Symptoms of ovarian cancer can be similar to those of other conditions and hard to diagnose. Now the NHS is planning better diagnosis for women over 50.
The plans are being welcomed by cancer charities.
Around 6,500 women are diagnosed with ovarian cancer in the UK each year and around 4,400 women die from the disease.
Symptoms of ovarian cancer
Ovarian cancer symptoms are usually not very specific and could be due to many different conditions. Cancer is not usually the first thing considered in a woman having these symptoms. Symptoms include:
*Persistent pelvic or abdominal pain
*Increased abdominal size/persistent bloating
*Difficulty eating or feeling full quickly
*Needing to pass urine more urgently or more often than usual
*Symptoms similar to irritable bowel syndrome (IBS)
Ovarian cancer is more common in women over 50. Symptoms often do not occur until late in the disease, when the tumour has grown large enough to apply pressure to other organs in the abdomen, or the cancer has spread to other organs.
New NHS quality standard for ovarian cancer
The National Institute for Health and Clinical Excellence (NICE) has drawn up what it calls a new quality standard for ovarian cancer.
It says women aged 50 or over reporting one or more symptoms which occur persistently or frequently should be offered a CA125 blood test.
CA125 is a protein produced by some ovarian cancer cells and a raised level may indicate ovarian cancer. However, many women with early stage ovarian cancer have a normal CA125 level and a raised level doesn’t give a definite ovarian cancer diagnosis.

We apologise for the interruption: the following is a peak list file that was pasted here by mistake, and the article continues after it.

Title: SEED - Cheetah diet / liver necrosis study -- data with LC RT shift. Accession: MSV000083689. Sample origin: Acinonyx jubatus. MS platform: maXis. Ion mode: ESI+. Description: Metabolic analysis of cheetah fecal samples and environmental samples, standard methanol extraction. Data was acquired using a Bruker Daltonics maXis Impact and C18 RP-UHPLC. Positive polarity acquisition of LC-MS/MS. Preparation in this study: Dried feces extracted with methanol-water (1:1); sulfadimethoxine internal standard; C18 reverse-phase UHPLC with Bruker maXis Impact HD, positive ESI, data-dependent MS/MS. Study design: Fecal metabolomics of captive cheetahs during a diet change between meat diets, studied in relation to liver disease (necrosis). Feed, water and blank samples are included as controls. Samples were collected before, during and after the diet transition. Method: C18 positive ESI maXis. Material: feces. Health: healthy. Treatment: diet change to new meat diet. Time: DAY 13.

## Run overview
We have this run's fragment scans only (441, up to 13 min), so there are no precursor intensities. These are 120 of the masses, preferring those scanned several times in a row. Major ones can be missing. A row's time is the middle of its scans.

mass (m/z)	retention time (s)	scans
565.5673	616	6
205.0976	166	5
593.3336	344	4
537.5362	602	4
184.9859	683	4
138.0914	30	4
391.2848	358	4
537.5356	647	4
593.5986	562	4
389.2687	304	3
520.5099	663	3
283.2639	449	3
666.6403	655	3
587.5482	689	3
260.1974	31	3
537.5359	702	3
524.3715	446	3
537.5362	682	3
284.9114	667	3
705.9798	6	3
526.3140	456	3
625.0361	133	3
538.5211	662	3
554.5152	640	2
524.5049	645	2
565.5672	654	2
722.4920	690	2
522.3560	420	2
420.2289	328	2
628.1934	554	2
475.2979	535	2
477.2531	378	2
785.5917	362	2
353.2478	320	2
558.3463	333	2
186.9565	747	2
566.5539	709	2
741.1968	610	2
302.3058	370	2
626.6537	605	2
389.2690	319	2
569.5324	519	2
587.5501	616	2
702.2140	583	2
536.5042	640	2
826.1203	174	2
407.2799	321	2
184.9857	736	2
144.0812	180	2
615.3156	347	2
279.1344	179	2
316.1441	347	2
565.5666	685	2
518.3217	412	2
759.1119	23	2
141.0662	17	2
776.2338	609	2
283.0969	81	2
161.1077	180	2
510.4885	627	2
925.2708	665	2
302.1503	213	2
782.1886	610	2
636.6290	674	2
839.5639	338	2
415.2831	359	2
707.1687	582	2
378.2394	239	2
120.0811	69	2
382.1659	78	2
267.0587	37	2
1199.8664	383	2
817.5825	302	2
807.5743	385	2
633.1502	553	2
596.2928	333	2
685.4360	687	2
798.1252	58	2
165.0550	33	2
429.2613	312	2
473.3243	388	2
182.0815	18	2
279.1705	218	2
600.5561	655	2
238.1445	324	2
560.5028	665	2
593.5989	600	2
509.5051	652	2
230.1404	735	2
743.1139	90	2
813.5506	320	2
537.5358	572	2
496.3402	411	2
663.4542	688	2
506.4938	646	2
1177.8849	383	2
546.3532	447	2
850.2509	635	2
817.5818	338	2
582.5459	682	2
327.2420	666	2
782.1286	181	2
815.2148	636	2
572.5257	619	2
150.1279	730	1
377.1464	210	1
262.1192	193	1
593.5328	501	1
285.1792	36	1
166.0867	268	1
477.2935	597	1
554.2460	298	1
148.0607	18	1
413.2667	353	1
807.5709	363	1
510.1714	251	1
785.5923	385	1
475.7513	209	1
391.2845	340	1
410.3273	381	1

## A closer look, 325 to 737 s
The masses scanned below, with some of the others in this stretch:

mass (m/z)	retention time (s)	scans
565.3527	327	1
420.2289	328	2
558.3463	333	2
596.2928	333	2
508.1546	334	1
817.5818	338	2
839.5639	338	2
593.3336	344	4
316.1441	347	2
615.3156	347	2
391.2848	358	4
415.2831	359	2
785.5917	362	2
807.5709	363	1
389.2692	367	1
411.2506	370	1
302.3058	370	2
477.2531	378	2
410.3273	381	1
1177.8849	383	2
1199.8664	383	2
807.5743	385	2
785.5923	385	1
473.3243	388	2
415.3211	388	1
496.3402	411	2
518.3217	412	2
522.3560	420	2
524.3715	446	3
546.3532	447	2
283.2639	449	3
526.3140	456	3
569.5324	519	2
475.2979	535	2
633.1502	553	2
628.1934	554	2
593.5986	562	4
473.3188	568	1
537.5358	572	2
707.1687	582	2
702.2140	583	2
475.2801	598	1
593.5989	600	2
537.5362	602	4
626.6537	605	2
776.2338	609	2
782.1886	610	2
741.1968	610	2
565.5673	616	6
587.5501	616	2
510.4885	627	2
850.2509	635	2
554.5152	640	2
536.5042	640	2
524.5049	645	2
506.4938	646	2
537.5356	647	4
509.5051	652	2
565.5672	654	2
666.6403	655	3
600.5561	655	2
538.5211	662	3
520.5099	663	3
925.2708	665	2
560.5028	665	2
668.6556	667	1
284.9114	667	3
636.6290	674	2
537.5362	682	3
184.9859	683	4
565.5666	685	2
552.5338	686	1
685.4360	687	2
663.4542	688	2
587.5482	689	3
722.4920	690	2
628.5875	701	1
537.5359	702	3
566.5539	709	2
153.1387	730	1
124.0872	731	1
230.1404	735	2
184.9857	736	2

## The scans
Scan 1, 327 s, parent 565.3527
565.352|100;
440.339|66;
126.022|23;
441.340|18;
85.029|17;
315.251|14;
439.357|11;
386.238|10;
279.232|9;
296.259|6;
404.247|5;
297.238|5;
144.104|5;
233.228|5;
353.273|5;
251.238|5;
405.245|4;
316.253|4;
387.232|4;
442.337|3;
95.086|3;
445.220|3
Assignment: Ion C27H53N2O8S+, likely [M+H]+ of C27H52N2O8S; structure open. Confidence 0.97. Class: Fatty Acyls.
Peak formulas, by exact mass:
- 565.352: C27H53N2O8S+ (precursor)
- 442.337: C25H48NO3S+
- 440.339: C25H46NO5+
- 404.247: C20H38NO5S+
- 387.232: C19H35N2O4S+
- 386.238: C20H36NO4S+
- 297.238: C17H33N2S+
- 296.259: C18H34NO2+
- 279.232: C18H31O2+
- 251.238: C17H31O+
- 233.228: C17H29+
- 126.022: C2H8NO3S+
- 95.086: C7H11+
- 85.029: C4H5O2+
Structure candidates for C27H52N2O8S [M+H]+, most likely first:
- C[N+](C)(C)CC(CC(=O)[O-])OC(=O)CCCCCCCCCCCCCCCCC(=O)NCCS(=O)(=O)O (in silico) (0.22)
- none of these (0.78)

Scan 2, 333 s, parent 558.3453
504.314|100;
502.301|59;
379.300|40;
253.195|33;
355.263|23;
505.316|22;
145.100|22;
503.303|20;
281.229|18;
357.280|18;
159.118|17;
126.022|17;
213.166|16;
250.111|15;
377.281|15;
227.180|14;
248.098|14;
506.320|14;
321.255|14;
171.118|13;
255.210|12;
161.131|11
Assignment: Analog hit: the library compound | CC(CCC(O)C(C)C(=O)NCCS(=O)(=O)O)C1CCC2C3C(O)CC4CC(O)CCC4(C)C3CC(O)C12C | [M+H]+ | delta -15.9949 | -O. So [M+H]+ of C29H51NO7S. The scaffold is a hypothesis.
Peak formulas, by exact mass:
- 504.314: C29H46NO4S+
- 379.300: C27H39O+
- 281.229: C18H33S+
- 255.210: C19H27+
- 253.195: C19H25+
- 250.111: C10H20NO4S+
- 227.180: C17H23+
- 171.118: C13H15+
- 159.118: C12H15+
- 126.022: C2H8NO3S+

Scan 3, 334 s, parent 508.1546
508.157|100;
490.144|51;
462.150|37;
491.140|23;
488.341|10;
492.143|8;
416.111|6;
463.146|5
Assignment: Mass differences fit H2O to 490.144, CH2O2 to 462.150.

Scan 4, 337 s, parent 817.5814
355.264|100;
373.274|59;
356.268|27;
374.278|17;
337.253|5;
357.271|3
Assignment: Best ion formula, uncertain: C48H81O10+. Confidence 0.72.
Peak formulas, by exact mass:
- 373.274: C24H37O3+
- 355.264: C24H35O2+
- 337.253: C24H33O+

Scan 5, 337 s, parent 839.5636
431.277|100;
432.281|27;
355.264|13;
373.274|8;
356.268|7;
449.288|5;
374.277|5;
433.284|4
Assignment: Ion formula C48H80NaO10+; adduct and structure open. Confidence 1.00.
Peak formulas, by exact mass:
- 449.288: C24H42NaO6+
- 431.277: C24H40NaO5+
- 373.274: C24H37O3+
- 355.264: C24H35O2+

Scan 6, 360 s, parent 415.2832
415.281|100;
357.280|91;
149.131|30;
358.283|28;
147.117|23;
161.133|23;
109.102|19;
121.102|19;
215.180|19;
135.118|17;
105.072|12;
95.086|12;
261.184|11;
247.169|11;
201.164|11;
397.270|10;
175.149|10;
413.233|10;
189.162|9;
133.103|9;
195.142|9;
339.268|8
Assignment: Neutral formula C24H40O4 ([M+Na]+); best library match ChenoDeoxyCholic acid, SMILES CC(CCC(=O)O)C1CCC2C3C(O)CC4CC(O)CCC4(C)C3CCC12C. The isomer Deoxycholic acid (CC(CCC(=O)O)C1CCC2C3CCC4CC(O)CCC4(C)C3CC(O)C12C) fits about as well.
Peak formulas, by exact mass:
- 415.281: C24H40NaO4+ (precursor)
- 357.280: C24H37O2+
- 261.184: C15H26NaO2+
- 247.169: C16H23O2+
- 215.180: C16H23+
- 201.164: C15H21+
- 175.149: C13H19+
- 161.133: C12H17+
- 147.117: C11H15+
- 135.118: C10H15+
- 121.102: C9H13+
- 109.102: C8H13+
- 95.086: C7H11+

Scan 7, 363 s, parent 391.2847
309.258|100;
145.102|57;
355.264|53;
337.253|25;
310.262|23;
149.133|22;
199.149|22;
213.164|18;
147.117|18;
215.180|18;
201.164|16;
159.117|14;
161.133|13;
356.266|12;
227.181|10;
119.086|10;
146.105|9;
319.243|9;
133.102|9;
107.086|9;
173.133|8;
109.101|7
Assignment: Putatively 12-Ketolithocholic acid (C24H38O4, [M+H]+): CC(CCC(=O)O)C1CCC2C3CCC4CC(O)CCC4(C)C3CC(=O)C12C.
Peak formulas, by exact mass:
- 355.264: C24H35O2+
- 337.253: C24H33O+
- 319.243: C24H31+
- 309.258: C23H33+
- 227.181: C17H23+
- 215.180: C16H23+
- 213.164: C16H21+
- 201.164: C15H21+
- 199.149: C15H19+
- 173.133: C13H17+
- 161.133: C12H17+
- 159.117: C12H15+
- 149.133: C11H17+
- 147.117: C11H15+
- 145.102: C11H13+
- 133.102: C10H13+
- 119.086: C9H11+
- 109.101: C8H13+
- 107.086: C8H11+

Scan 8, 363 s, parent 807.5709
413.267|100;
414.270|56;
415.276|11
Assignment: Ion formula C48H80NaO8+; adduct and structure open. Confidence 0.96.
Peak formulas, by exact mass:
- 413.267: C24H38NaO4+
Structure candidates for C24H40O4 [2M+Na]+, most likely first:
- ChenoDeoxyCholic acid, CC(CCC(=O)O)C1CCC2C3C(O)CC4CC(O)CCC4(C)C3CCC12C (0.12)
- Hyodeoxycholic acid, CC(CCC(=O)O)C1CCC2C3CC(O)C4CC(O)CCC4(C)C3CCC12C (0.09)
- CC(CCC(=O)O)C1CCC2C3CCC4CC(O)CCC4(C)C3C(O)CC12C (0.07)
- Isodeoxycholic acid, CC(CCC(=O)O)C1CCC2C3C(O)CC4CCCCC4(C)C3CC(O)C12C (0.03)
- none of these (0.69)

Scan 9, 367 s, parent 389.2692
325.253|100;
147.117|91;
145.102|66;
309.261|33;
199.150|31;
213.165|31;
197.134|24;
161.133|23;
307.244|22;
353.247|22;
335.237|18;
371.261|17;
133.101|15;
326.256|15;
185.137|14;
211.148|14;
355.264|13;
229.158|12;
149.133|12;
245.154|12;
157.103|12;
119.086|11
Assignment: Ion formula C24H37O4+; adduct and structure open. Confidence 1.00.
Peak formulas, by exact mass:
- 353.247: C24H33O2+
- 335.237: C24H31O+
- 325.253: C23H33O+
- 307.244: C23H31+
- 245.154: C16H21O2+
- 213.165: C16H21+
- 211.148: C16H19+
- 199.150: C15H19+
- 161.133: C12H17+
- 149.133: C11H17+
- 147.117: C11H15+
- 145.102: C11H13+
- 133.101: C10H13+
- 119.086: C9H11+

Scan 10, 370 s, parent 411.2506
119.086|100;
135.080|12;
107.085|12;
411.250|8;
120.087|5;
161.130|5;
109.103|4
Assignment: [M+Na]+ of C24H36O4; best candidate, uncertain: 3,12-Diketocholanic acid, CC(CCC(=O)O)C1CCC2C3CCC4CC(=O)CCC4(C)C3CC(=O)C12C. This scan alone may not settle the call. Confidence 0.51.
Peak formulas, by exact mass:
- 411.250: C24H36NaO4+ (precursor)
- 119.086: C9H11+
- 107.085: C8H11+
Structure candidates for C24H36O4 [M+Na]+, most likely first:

The new NHS plan says women with raised CA125 should have an ultrasound of their abdomen and pelvis within two weeks of receiving test results.
Further tests, such as an MRI scan, may be needed to investigate any mass, growth or lump in the pelvis or next to the uterus. This investigation will help determine whether they are not life-threatening (benign) or whether they are cancerous (malignant).
In a statement, Dr Gillian Leng, deputy chief executive and director of health and social care at NICE says: “We know that the poor survival rates of ovarian cancer may be linked to late diagnosis, which is often because of a lack of awareness of the early symptoms, which include abdominal bloating or pain and difficulty eating.
“The disease is more prevalent in women over 50, who often mistake its symptoms for the menopause. Therefore, it is important that there are clear, measureable standards that can help drive improvements in the diagnosis, care and treatment of this disease.”
The Eve Appeal gynaecological cancer research charity has welcomed the plans from NICE. In a statement CEO Robert Marsh says: “Although 4,400 women die from this disease in the UK each year, GPs may only see one case in five years, so this is a major step towards moving ovarian cancer up the primary care agenda. By encouraging GPs to act on these symptoms in post-menopausal women early, we hope this practice will lead to diagnoses of the disease at an earlier stage, when we know treatment can be more successful and help save lives.”
The charity is funding research into national ovarian cancer screening trials which are due to report in 2015. “Until then our advice to women is to be aware of the signs and symptoms and to visit your GP if you have any concerns,” Mr Marsh says.
Also welcoming the new NHS plan in a statement, Gilda Witte, CEO of Ovarian Cancer Action, says: “It sets out what women with ovarian cancer should receive. Prompt referrals for diagnostic tests are essential. All commissioners of care must follow the Quality Standard recommendations in order to save women’s lives.
Although 85% of cases involve women aged 50 or more, Gilda Witte points out: “Women under 50 get ovarian cancer too. The Quality Standard acknowledges this but GPs must ensure that they don’t hold back from putting younger women forward for tests – particularly those with a family history of breast or ovarian cancer. The Quality Standard’s emphasis on older women detracts from this message.”